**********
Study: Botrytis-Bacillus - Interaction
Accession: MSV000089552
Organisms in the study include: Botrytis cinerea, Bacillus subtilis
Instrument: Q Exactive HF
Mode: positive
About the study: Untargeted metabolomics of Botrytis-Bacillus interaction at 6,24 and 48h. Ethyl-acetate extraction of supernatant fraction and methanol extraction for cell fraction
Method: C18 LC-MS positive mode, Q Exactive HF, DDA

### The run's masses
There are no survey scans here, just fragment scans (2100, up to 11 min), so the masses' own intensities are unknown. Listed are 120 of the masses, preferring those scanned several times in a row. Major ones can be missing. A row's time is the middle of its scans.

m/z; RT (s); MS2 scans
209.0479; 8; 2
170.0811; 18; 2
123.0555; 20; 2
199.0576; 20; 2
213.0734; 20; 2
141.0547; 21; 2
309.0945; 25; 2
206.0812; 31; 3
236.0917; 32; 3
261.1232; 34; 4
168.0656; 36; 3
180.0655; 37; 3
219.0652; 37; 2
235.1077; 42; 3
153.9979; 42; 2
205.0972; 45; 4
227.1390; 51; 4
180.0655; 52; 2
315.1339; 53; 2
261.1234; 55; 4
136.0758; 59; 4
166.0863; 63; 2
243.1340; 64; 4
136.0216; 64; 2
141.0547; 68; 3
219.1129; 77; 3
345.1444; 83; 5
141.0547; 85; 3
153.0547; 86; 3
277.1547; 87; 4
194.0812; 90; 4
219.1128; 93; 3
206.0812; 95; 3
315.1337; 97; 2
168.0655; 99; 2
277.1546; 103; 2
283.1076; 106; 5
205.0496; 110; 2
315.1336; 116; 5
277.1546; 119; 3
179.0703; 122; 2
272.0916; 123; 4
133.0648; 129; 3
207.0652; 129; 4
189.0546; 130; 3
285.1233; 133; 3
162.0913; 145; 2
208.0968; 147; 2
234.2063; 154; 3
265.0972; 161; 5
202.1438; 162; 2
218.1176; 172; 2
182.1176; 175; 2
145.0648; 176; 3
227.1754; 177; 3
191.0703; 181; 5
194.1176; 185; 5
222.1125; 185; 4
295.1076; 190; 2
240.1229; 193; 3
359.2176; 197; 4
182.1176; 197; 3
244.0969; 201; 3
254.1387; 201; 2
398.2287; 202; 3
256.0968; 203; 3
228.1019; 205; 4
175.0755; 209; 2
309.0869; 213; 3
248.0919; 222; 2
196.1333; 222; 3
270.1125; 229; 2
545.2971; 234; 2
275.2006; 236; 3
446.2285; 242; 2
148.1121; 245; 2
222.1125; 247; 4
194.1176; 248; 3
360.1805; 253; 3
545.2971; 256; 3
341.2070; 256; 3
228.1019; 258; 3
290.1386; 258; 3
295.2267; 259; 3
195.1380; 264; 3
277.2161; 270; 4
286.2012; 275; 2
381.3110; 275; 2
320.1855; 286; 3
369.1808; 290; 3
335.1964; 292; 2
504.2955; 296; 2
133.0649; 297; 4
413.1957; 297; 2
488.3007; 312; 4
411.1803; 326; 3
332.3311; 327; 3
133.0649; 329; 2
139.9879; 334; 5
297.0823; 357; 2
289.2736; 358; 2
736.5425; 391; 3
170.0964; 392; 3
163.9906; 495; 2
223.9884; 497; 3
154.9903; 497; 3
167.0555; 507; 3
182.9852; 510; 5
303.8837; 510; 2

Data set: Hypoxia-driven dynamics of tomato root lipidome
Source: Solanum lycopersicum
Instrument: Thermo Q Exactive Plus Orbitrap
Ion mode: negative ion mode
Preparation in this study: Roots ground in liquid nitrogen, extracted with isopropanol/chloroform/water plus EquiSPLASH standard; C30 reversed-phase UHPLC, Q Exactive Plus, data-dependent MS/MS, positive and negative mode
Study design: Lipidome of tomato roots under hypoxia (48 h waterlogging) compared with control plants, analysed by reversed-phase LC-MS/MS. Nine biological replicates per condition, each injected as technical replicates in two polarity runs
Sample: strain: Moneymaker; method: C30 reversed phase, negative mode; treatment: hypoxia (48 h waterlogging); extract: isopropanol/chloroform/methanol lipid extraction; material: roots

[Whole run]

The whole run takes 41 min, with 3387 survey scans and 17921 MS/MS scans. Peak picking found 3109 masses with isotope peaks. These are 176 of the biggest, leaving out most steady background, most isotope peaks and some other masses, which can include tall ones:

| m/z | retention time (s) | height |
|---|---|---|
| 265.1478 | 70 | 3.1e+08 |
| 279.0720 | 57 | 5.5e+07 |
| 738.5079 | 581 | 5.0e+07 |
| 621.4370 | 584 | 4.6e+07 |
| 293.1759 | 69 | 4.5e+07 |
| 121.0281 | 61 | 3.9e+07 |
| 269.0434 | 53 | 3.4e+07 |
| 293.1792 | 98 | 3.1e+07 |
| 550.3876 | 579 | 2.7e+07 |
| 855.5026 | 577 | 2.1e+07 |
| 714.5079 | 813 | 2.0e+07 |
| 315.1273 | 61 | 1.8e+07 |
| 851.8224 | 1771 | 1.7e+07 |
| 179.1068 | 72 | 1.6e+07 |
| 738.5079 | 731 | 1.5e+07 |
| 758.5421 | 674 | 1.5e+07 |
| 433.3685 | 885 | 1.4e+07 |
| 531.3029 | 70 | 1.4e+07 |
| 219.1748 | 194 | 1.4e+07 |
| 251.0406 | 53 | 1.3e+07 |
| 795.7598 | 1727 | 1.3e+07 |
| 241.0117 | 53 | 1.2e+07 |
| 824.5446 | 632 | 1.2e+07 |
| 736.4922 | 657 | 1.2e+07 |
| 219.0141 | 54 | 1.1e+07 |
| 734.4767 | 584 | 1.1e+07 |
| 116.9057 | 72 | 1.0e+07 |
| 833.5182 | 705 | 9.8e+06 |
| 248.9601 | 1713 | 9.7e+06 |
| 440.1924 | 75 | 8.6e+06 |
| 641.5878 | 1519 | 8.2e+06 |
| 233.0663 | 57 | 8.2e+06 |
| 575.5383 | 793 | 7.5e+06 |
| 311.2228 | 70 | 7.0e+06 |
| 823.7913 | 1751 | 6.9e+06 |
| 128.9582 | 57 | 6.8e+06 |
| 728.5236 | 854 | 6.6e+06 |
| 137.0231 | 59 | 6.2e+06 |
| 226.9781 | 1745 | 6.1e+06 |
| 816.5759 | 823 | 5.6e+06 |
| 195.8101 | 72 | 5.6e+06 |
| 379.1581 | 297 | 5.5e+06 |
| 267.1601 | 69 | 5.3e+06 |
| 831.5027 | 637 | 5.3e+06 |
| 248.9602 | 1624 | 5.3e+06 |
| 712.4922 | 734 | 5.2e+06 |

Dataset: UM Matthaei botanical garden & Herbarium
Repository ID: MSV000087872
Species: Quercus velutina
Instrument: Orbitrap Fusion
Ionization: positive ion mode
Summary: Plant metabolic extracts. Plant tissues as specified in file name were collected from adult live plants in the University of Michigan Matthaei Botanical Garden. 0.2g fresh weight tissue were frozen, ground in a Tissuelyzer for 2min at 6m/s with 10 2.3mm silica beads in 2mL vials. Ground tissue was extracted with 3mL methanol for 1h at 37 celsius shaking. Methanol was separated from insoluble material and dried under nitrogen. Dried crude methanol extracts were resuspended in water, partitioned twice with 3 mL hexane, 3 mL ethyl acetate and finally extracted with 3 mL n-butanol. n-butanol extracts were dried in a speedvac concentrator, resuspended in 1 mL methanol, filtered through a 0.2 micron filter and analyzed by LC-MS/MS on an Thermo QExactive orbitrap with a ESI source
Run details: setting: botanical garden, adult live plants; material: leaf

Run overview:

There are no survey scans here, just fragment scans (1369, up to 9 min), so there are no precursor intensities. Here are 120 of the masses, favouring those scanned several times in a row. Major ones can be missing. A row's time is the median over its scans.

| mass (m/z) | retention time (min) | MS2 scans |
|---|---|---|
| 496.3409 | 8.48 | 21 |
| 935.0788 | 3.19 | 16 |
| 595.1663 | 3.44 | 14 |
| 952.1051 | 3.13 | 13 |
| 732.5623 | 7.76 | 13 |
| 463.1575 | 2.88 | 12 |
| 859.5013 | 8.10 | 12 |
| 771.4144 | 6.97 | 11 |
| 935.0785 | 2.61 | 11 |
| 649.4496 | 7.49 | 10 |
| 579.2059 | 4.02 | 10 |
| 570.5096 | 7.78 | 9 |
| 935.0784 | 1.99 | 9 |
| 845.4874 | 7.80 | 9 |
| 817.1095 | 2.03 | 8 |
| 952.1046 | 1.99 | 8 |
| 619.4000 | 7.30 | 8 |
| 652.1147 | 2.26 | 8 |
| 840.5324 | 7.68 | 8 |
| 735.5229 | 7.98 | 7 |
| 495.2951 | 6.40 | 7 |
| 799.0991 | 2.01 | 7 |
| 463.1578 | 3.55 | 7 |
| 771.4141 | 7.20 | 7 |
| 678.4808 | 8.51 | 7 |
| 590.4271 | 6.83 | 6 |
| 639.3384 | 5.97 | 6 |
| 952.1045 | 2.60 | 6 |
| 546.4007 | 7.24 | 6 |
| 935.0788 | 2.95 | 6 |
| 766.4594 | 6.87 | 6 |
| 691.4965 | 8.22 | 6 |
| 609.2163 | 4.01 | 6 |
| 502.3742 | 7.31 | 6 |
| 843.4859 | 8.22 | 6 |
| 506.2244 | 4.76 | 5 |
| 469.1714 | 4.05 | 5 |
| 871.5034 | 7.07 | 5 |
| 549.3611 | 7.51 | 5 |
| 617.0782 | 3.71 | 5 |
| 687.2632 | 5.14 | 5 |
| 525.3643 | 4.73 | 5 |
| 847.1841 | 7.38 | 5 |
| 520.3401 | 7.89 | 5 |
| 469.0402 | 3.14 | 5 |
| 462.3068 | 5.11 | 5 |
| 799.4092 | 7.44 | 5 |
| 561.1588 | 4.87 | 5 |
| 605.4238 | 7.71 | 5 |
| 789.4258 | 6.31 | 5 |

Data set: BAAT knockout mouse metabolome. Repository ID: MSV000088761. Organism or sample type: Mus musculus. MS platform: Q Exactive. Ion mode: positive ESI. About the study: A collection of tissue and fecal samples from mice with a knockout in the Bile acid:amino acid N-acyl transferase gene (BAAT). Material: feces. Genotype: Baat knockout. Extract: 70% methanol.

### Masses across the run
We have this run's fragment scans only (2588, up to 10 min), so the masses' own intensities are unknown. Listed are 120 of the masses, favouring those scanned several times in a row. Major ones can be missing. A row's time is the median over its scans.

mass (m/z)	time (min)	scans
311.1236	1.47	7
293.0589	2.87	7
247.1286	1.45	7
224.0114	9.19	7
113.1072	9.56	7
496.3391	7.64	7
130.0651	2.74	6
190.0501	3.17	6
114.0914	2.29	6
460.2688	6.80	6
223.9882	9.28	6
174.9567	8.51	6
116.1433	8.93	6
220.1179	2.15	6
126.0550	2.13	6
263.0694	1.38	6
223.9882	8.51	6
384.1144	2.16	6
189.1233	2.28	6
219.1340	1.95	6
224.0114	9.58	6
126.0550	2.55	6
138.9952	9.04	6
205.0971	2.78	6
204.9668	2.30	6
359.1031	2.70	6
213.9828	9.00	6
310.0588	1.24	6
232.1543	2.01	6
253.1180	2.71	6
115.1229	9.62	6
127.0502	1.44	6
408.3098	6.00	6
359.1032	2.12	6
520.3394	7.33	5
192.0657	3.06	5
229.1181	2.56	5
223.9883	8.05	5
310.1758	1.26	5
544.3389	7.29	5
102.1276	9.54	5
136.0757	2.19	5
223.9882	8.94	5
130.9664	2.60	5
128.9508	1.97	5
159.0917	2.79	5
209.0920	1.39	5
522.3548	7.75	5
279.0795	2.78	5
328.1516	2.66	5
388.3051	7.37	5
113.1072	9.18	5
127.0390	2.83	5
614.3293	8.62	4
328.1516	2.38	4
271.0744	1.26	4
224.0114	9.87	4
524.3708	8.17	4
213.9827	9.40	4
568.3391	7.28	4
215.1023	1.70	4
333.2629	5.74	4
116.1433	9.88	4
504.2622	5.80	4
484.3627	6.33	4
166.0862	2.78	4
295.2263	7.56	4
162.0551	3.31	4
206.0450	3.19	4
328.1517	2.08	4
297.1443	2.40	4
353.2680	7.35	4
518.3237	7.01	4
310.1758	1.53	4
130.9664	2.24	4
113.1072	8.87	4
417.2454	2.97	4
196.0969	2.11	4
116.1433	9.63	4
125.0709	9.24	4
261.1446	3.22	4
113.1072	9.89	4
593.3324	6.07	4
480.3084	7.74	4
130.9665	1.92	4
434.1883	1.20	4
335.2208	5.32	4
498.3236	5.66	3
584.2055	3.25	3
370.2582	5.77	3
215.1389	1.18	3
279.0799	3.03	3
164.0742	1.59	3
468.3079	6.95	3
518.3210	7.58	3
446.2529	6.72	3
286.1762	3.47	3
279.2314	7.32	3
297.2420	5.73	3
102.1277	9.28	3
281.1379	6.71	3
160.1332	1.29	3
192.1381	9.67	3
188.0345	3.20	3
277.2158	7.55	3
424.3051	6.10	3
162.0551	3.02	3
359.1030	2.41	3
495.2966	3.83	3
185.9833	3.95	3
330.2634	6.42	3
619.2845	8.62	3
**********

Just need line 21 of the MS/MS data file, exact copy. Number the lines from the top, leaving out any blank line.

168.0656; 36; 3